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Knights and Armor book, a Medieval Warfare title Review by Donna CamposDeborah Murrell
World Almanac Library
Gareth Stevens Publishing
1 Reader's Digest Road
Pleasantville, NY 10570-7000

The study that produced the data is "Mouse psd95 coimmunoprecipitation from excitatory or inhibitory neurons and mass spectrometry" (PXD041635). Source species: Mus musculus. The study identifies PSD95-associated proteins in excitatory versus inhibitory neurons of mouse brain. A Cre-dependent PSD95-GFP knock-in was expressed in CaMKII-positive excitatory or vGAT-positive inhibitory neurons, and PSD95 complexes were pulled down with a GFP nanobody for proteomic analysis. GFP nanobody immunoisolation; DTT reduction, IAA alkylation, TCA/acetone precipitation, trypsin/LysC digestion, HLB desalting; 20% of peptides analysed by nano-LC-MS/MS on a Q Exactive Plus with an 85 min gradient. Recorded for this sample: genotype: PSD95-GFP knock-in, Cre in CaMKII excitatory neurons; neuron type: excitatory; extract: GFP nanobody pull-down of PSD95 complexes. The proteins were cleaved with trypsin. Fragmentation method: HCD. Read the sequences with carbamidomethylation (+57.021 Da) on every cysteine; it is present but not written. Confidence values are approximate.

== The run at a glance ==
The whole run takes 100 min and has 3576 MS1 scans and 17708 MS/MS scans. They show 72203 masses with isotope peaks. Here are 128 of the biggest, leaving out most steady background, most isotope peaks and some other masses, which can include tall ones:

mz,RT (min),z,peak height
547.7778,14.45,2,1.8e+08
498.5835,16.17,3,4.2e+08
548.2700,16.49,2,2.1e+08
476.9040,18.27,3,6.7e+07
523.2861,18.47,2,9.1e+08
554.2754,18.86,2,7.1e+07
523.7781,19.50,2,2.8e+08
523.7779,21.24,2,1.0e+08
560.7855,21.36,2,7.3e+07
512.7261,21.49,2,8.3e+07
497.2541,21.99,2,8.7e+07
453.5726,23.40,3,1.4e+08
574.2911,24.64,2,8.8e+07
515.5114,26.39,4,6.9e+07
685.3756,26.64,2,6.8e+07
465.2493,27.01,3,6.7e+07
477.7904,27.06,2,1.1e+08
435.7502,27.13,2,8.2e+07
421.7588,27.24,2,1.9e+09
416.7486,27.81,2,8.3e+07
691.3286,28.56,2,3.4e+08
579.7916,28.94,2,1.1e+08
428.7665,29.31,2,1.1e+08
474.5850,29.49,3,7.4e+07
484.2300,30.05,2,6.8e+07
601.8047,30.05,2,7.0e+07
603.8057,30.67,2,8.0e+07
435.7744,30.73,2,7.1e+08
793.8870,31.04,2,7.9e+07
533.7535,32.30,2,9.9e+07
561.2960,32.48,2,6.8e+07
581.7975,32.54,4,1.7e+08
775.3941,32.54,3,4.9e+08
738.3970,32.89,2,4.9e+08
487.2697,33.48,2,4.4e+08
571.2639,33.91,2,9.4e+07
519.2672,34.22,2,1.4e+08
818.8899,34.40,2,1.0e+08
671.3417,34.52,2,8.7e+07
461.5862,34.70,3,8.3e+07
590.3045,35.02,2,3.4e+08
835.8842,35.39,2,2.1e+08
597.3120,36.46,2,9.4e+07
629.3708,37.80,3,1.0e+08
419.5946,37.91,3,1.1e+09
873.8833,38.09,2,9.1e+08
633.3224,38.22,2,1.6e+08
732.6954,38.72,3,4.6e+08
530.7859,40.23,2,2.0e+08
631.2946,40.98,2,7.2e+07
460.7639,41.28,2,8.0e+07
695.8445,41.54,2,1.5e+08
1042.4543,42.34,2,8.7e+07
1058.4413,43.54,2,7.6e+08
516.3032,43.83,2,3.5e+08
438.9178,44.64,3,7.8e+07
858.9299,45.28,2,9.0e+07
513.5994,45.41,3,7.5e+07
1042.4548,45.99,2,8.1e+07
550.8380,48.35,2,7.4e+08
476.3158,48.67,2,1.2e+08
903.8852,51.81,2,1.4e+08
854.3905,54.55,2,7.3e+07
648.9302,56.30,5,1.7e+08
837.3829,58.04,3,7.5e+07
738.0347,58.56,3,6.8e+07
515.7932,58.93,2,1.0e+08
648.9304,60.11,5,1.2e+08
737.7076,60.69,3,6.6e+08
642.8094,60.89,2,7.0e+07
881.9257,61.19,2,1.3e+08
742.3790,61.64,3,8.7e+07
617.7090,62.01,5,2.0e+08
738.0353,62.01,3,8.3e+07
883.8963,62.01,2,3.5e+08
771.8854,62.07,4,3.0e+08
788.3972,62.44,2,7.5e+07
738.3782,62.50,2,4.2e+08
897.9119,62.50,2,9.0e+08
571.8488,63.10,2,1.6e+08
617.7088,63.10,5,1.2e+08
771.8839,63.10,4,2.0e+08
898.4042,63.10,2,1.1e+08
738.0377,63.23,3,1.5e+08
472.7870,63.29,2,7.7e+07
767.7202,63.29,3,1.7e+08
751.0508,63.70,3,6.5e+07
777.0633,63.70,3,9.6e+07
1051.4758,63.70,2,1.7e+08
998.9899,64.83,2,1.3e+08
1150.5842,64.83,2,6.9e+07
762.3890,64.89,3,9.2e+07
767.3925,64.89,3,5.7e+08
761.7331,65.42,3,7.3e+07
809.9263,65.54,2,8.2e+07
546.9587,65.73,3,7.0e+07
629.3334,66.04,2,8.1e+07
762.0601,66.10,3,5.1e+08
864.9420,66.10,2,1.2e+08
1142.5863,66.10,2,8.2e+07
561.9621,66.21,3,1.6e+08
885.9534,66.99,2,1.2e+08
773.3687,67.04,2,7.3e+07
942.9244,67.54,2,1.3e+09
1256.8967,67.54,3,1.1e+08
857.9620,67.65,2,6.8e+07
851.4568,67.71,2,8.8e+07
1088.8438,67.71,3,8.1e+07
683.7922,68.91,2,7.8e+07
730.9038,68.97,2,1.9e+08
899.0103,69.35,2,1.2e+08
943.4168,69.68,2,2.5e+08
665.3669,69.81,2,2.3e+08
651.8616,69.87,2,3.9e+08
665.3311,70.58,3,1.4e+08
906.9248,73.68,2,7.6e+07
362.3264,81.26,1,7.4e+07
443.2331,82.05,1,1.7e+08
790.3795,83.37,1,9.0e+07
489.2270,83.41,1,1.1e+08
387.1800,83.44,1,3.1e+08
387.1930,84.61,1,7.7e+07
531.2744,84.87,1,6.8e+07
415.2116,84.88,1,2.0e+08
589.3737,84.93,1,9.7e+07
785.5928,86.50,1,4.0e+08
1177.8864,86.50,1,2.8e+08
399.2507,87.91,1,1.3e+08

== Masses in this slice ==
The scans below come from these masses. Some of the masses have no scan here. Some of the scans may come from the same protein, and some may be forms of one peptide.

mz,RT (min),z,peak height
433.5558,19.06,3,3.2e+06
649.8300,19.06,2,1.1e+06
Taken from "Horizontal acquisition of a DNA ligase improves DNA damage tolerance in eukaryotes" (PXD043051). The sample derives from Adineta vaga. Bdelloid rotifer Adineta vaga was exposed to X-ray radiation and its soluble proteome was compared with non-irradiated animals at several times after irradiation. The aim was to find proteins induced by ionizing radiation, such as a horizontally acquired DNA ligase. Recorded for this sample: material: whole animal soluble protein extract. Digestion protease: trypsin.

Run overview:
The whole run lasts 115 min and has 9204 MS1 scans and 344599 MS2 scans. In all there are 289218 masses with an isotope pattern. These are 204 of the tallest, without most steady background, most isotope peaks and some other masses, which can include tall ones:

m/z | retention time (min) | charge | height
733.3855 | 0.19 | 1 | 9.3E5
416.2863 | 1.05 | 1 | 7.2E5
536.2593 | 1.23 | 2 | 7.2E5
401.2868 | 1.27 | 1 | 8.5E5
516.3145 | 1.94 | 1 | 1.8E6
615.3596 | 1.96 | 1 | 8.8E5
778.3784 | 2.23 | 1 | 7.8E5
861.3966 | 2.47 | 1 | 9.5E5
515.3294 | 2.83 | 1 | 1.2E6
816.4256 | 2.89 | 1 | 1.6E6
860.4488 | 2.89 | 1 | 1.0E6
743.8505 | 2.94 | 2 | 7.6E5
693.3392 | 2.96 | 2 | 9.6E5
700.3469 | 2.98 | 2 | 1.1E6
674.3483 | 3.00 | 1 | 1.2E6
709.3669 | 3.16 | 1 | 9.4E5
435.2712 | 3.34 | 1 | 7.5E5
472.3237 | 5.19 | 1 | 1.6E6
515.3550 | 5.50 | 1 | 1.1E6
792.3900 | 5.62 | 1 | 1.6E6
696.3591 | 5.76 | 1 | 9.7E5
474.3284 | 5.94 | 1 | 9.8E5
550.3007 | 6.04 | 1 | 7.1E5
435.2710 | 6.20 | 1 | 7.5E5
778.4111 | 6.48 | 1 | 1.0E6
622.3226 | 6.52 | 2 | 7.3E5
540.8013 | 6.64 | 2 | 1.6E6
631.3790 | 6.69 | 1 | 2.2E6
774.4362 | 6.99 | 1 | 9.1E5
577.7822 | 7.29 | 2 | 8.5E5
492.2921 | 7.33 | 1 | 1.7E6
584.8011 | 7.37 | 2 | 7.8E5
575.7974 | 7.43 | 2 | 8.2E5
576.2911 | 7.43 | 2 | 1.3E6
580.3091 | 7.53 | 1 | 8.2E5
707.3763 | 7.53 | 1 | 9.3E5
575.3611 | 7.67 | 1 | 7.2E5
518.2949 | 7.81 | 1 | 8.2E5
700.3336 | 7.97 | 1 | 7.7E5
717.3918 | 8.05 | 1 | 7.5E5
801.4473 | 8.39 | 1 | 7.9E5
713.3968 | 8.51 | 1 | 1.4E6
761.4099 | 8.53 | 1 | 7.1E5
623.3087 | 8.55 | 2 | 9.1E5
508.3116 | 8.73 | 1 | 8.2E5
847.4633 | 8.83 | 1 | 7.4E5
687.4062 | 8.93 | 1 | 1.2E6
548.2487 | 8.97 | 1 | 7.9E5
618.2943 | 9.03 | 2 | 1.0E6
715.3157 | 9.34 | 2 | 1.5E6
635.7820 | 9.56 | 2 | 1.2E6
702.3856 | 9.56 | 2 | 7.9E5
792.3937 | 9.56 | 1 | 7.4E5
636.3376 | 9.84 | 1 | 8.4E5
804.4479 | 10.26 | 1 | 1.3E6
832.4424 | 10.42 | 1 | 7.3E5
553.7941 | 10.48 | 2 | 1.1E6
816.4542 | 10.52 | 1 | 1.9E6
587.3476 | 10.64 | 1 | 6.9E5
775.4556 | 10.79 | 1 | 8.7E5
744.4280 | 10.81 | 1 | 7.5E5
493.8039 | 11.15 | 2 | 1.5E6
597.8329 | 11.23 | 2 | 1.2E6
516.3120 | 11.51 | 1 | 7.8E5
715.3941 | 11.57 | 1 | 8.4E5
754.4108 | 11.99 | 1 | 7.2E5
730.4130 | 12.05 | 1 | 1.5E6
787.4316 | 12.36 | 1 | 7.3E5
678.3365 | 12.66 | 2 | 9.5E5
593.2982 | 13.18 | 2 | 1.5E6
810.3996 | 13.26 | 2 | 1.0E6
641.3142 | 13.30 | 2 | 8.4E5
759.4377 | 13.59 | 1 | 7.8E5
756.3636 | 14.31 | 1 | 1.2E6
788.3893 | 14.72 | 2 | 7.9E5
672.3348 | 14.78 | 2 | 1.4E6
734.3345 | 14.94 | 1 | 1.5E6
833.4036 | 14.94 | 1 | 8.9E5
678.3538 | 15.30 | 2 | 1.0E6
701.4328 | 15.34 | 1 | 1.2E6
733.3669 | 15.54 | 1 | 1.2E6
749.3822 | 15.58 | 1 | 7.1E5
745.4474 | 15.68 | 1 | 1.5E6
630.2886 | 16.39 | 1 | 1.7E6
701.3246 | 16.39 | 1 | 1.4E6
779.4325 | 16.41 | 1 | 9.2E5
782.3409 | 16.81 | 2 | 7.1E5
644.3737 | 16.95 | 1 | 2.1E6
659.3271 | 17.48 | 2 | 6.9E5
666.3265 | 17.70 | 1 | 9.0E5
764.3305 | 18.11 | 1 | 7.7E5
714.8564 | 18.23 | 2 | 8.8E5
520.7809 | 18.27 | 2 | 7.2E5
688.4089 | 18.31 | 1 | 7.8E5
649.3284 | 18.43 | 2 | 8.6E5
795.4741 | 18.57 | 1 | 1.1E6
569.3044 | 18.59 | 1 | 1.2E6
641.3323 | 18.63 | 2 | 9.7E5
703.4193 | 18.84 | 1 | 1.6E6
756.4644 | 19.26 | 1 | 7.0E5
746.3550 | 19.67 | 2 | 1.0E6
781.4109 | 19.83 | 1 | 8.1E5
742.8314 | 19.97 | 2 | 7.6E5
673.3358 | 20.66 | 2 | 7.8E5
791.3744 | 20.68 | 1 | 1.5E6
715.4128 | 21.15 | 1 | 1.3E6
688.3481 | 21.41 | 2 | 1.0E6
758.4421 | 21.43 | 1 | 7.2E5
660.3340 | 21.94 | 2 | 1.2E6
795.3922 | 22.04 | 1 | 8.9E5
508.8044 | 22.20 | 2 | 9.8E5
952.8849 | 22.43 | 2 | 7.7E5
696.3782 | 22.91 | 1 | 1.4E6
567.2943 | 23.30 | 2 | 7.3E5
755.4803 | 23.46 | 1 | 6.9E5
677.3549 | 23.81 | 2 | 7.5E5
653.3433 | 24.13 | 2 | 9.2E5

Knights and Armor is a glossy soft cover book of World History and is one of four titles in the Medieval Warfare collection in the World Almanac Library. Measuring 7 " wide x 10" tall, the book is just thin enough for students to tuck into a folder or notebook while working on writing projects and research. The book includes 32 pages with a one page Glossary, a "For More Information" page, and a one page Index. The "For More Information" page lists five suggested books and details five suggested websites, including a warning for careful use of the internet. The five short chapters of four to six pages each include Knights in the Middle Ages, The Feudal System, Knights of the Crusades, A Knight's Armor, and Life off the Battlefield. Various illustrations are scattered throughout the book and additional information is supplied in informative boxes with historical quotes and interesting facts. Knights and Armor will provide historical information for elementary students for research projects, while it offers older students interesting facts and leads to further information useful in more extensive writing assignments. It includes a limited history of the Middle Ages up through the 100 years war and the beginning formation of European countries.